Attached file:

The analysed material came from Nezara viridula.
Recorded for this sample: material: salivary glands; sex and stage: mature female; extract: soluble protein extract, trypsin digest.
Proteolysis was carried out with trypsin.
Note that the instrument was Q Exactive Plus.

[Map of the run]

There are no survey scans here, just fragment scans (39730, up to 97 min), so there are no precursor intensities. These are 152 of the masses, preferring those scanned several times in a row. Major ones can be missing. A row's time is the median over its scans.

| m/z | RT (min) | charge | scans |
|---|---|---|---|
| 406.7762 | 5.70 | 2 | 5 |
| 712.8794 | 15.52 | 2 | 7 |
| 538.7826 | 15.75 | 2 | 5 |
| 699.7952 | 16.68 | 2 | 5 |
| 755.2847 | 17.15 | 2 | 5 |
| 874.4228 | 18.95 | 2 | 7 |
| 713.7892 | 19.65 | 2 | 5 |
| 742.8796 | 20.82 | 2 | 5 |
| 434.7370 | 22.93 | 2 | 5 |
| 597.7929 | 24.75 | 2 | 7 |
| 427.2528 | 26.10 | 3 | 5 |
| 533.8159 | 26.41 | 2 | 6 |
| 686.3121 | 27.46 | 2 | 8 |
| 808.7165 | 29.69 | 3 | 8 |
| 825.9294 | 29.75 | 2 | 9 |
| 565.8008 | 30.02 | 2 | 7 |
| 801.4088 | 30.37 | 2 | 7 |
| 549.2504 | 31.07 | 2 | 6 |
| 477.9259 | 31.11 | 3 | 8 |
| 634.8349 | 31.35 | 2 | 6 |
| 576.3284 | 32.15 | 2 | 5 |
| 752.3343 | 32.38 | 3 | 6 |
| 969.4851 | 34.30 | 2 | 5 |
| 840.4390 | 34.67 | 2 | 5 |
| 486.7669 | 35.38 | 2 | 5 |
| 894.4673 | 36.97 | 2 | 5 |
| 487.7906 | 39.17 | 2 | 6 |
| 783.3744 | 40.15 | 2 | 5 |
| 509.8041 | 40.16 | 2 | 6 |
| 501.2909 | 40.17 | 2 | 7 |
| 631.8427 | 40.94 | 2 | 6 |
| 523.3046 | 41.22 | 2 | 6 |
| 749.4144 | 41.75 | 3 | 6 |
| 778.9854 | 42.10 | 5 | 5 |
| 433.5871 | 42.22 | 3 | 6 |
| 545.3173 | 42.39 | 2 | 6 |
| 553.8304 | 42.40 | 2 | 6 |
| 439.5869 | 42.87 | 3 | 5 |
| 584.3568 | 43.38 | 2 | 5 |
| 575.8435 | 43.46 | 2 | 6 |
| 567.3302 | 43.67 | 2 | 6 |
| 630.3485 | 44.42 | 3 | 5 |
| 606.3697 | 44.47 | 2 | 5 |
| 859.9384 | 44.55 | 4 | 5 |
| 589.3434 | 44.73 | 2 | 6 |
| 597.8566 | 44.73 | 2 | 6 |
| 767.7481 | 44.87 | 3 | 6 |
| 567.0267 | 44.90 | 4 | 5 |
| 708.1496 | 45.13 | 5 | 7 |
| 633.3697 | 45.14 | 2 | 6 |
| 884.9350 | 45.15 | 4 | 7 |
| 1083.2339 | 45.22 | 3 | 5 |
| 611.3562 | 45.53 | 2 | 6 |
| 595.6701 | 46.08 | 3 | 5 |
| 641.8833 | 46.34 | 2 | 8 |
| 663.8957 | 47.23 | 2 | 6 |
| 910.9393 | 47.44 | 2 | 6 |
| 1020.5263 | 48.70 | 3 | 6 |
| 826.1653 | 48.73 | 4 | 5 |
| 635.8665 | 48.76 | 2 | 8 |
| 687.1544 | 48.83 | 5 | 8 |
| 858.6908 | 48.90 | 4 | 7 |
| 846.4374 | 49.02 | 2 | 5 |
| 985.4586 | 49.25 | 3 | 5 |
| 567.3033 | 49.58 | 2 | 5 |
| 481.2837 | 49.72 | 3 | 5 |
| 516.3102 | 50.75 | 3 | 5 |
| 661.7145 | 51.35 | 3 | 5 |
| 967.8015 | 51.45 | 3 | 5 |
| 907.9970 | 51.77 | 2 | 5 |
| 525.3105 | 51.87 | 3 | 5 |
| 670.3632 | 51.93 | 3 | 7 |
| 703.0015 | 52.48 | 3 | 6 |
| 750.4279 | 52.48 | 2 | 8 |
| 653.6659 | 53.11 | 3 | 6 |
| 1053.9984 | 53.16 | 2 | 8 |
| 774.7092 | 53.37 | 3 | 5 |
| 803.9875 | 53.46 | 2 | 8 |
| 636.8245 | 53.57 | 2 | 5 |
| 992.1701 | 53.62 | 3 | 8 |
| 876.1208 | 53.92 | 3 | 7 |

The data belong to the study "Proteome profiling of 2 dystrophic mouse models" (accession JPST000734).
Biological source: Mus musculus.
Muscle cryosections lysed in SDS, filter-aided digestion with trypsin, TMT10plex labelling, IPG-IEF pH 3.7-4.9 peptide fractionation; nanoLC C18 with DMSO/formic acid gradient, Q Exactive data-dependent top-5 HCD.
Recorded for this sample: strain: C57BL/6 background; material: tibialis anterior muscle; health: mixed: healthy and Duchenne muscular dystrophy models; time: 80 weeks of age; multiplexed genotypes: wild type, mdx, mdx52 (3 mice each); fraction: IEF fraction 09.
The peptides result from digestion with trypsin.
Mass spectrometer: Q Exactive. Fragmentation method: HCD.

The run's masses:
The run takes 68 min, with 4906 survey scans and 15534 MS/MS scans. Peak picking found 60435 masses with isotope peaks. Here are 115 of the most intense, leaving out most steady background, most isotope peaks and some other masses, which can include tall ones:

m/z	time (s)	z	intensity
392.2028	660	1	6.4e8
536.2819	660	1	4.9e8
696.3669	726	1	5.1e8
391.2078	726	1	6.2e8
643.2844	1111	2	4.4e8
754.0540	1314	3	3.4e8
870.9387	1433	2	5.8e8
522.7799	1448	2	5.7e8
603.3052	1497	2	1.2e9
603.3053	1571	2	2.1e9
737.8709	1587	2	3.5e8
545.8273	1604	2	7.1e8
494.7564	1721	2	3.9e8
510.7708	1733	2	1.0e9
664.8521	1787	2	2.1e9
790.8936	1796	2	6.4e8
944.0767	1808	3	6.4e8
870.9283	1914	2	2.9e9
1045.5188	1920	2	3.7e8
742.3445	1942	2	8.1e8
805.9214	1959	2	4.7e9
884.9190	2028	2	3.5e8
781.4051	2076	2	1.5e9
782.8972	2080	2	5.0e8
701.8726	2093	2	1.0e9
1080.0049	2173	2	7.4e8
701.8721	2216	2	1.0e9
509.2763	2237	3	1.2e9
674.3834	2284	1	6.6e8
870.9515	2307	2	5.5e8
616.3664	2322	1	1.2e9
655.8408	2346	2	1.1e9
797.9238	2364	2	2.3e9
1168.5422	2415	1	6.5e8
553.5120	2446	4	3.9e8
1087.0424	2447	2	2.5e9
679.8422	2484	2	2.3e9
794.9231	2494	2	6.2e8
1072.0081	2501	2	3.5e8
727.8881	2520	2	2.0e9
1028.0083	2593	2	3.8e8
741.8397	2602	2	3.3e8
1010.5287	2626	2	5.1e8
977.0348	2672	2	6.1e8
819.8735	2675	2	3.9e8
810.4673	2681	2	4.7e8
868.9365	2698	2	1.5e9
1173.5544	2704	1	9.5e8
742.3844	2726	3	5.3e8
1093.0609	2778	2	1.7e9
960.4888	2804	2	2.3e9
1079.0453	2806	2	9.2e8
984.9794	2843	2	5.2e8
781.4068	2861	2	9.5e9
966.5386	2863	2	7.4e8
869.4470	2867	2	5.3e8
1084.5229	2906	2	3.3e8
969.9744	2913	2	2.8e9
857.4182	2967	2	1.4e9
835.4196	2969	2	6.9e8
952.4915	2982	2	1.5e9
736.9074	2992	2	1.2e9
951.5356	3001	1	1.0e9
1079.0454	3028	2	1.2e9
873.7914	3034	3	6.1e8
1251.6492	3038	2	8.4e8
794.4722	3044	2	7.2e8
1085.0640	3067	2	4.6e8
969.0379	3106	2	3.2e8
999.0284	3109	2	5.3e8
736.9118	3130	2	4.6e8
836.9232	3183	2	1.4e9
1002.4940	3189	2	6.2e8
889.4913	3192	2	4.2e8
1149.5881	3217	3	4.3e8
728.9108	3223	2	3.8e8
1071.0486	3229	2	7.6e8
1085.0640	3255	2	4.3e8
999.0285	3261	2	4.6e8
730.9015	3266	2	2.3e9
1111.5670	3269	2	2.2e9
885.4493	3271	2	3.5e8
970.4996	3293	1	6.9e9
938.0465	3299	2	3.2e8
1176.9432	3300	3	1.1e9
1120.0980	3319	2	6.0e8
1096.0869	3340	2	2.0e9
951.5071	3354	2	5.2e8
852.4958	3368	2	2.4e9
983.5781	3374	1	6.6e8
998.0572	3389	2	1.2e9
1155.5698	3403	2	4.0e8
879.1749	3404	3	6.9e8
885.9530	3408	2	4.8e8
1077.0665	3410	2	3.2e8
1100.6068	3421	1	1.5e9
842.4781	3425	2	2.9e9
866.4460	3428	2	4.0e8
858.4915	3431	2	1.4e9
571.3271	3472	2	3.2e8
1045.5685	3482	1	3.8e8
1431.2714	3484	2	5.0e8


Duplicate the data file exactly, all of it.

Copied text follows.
The analysed material came from Nezara viridula.
Recorded for this sample: material: salivary glands; sex and stage: mature female; extract: soluble protein extract, trypsin digest.
Proteolysis was carried out with trypsin.
Note that the instrument was Q Exactive Plus.

[Map of the run]

There are no survey scans here, just fragment scans (39730, up to 97 min), so there are no precursor intensities. These are 152 of the masses, preferring those scanned several times in a row. Major ones can be missing. A row's time is the median over its scans.

| m/z | RT (min) | charge | scans |
|---|---|---|---|
| 406.7762 | 5.70 | 2 | 5 |
| 712.8794 | 15.52 | 2 | 7 |
| 538.7826 | 15.75 | 2 | 5 |
| 699.7952 | 16.68 | 2 | 5 |
| 755.2847 | 17.15 | 2 | 5 |
| 874.4228 | 18.95 | 2 | 7 |
| 713.7892 | 19.65 | 2 | 5 |
| 742.8796 | 20.82 | 2 | 5 |
| 434.7370 | 22.93 | 2 | 5 |
| 597.7929 | 24.75 | 2 | 7 |
| 427.2528 | 26.10 | 3 | 5 |
| 533.8159 | 26.41 | 2 | 6 |
| 686.3121 | 27.46 | 2 | 8 |
| 808.7165 | 29.69 | 3 | 8 |
| 825.9294 | 29.75 | 2 | 9 |
| 565.8008 | 30.02 | 2 | 7 |
| 801.4088 | 30.37 | 2 | 7 |
| 549.2504 | 31.07 | 2 | 6 |
| 477.9259 | 31.11 | 3 | 8 |
| 634.8349 | 31.35 | 2 | 6 |
| 576.3284 | 32.15 | 2 | 5 |
| 752.3343 | 32.38 | 3 | 6 |
| 969.4851 | 34.30 | 2 | 5 |
| 840.4390 | 34.67 | 2 | 5 |
| 486.7669 | 35.38 | 2 | 5 |
| 894.4673 | 36.97 | 2 | 5 |
| 487.7906 | 39.17 | 2 | 6 |
| 783.3744 | 40.15 | 2 | 5 |
| 509.8041 | 40.16 | 2 | 6 |
| 501.2909 | 40.17 | 2 | 7 |
| 631.8427 | 40.94 | 2 | 6 |
| 523.3046 | 41.22 | 2 | 6 |
| 749.4144 | 41.75 | 3 | 6 |
| 778.9854 | 42.10 | 5 | 5 |
| 433.5871 | 42.22 | 3 | 6 |
| 545.3173 | 42.39 | 2 | 6 |
| 553.8304 | 42.40 | 2 | 6 |
| 439.5869 | 42.87 | 3 | 5 |
| 584.3568 | 43.38 | 2 | 5 |
| 575.8435 | 43.46 | 2 | 6 |
| 567.3302 | 43.67 | 2 | 6 |
| 630.3485 | 44.42 | 3 | 5 |
| 606.3697 | 44.47 | 2 | 5 |
| 859.9384 | 44.55 | 4 | 5 |
| 589.3434 | 44.73 | 2 | 6 |
| 597.8566 | 44.73 | 2 | 6 |
| 767.7481 | 44.87 | 3 | 6 |
| 567.0267 | 44.90 | 4 | 5 |
| 708.1496 | 45.13 | 5 | 7 |
| 633.3697 | 45.14 | 2 | 6 |
| 884.9350 | 45.15 | 4 | 7 |
| 1083.2339 | 45.22 | 3 | 5 |
| 611.3562 | 45.53 | 2 | 6 |
| 595.6701 | 46.08 | 3 | 5 |
| 641.8833 | 46.34 | 2 | 8 |
| 663.8957 | 47.23 | 2 | 6 |
| 910.9393 | 47.44 | 2 | 6 |
| 1020.5263 | 48.70 | 3 | 6 |
| 826.1653 | 48.73 | 4 | 5 |
| 635.8665 | 48.76 | 2 | 8 |
| 687.1544 | 48.83 | 5 | 8 |
| 858.6908 | 48.90 | 4 | 7 |
| 846.4374 | 49.02 | 2 | 5 |
| 985.4586 | 49.25 | 3 | 5 |
| 567.3033 | 49.58 | 2 | 5 |
| 481.2837 | 49.72 | 3 | 5 |
| 516.3102 | 50.75 | 3 | 5 |
| 661.7145 | 51.35 | 3 | 5 |
| 967.8015 | 51.45 | 3 | 5 |
| 907.9970 | 51.77 | 2 | 5 |
| 525.3105 | 51.87 | 3 | 5 |
| 670.3632 | 51.93 | 3 | 7 |
| 703.0015 | 52.48 | 3 | 6 |
| 750.4279 | 52.48 | 2 | 8 |
| 653.6659 | 53.11 | 3 | 6 |
| 1053.9984 | 53.16 | 2 | 8 |
| 774.7092 | 53.37 | 3 | 5 |
| 803.9875 | 53.46 | 2 | 8 |
| 636.8245 | 53.57 | 2 | 5 |
| 992.1701 | 53.62 | 3 | 8 |
| 876.1208 | 53.92 | 3 | 7 |

The data belong to the study "Proteome profiling of 2 dystrophic mouse models" (accession JPST000734).
Biological source: Mus musculus.
Muscle cryosections lysed in SDS, filter-aided digestion with trypsin, TMT10plex labelling, IPG-IEF pH 3.7-4.9 peptide fractionation; nanoLC C18 with DMSO/formic acid gradient, Q Exactive data-dependent top-5 HCD.
Recorded for this sample: strain: C57BL/6 background; material: tibialis anterior muscle; health: mixed: healthy and Duchenne muscular dystrophy models; time: 80 weeks of age; multiplexed genotypes: wild type, mdx, mdx52 (3 mice each); fraction: IEF fraction 09.
The peptides result from digestion with trypsin.
Mass spectrometer: Q Exactive. Fragmentation method: HCD.

The run's masses:
The run takes 68 min, with 4906 survey scans and 15534 MS/MS scans. Peak picking found 60435 masses with isotope peaks. Here are 115 of the most intense, leaving out most steady background, most isotope peaks and some other masses, which can include tall ones:

m/z	time (s)	z	intensity
392.2028	660	1	6.4e8
536.2819	660	1	4.9e8
696.3669	726	1	5.1e8
391.2078	726	1	6.2e8
643.2844	1111	2	4.4e8
754.0540	1314	3	3.4e8
870.9387	1433	2	5.8e8
522.7799	1448	2	5.7e8
603.3052	1497	2	1.2e9
603.3053	1571	2	2.1e9
737.8709	1587	2	3.5e8
545.8273	1604	2	7.1e8
494.7564	1721	2	3.9e8
510.7708	1733	2	1.0e9
664.8521	1787	2	2.1e9
790.8936	1796	2	6.4e8
944.0767	1808	3	6.4e8
870.9283	1914	2	2.9e9
1045.5188	1920	2	3.7e8
742.3445	1942	2	8.1e8
805.9214	1959	2	4.7e9
884.9190	2028	2	3.5e8
781.4051	2076	2	1.5e9
782.8972	2080	2	5.0e8
701.8726	2093	2	1.0e9
1080.0049	2173	2	7.4e8
701.8721	2216	2	1.0e9
509.2763	2237	3	1.2e9
674.3834	2284	1	6.6e8
870.9515	2307	2	5.5e8
616.3664	2322	1	1.2e9
655.8408	2346	2	1.1e9
797.9238	2364	2	2.3e9
1168.5422	2415	1	6.5e8
553.5120	2446	4	3.9e8
1087.0424	2447	2	2.5e9
679.8422	2484	2	2.3e9
794.9231	2494	2	6.2e8
1072.0081	2501	2	3.5e8
727.8881	2520	2	2.0e9
1028.0083	2593	2	3.8e8
741.8397	2602	2	3.3e8
1010.5287	2626	2	5.1e8
977.0348	2672	2	6.1e8
819.8735	2675	2	3.9e8
810.4673	2681	2	4.7e8
868.9365	2698	2	1.5e9
1173.5544	2704	1	9.5e8
742.3844	2726	3	5.3e8
1093.0609	2778	2	1.7e9
960.4888	2804	2	2.3e9
1079.0453	2806	2	9.2e8
984.9794	2843	2	5.2e8
781.4068	2861	2	9.5e9
966.5386	2863	2	7.4e8
869.4470	2867	2	5.3e8
1084.5229	2906	2	3.3e8
969.9744	2913	2	2.8e9
857.4182	2967	2	1.4e9
835.4196	2969	2	6.9e8
952.4915	2982	2	1.5e9
736.9074	2992	2	1.2e9
951.5356	3001	1	1.0e9
1079.0454	3028	2	1.2e9
873.7914	3034	3	6.1e8
1251.6492	3038	2	8.4e8
794.4722	3044	2	7.2e8
1085.0640	3067	2	4.6e8
969.0379	3106	2	3.2e8
999.0284	3109	2	5.3e8
736.9118	3130	2	4.6e8
836.9232	3183	2	1.4e9
1002.4940	3189	2	6.2e8
889.4913	3192	2	4.2e8
1149.5881	3217	3	4.3e8
728.9108	3223	2	3.8e8
1071.0486	3229	2	7.6e8
1085.0640	3255	2	4.3e8
999.0285	3261	2	4.6e8
730.9015	3266	2	2.3e9
1111.5670	3269	2	2.2e9
885.4493	3271	2	3.5e8
970.4996	3293	1	6.9e9
938.0465	3299	2	3.2e8
1176.9432	3300	3	1.1e9
1120.0980	3319	2	6.0e8
1096.0869	3340	2	2.0e9
951.5071	3354	2	5.2e8
852.4958	3368	2	2.4e9
983.5781	3374	1	6.6e8
998.0572	3389	2	1.2e9
1155.5698	3403	2	4.0e8
879.1749	3404	3	6.9e8
885.9530	3408	2	4.8e8
1077.0665	3410	2	3.2e8
1100.6068	3421	1	1.5e9
842.4781	3425	2	2.9e9
866.4460	3428	2	4.0e8
858.4915	3431	2	1.4e9
571.3271	3472	2	3.2e8
1045.5685	3482	1	3.8e8
1431.2714	3484	2	5.0e8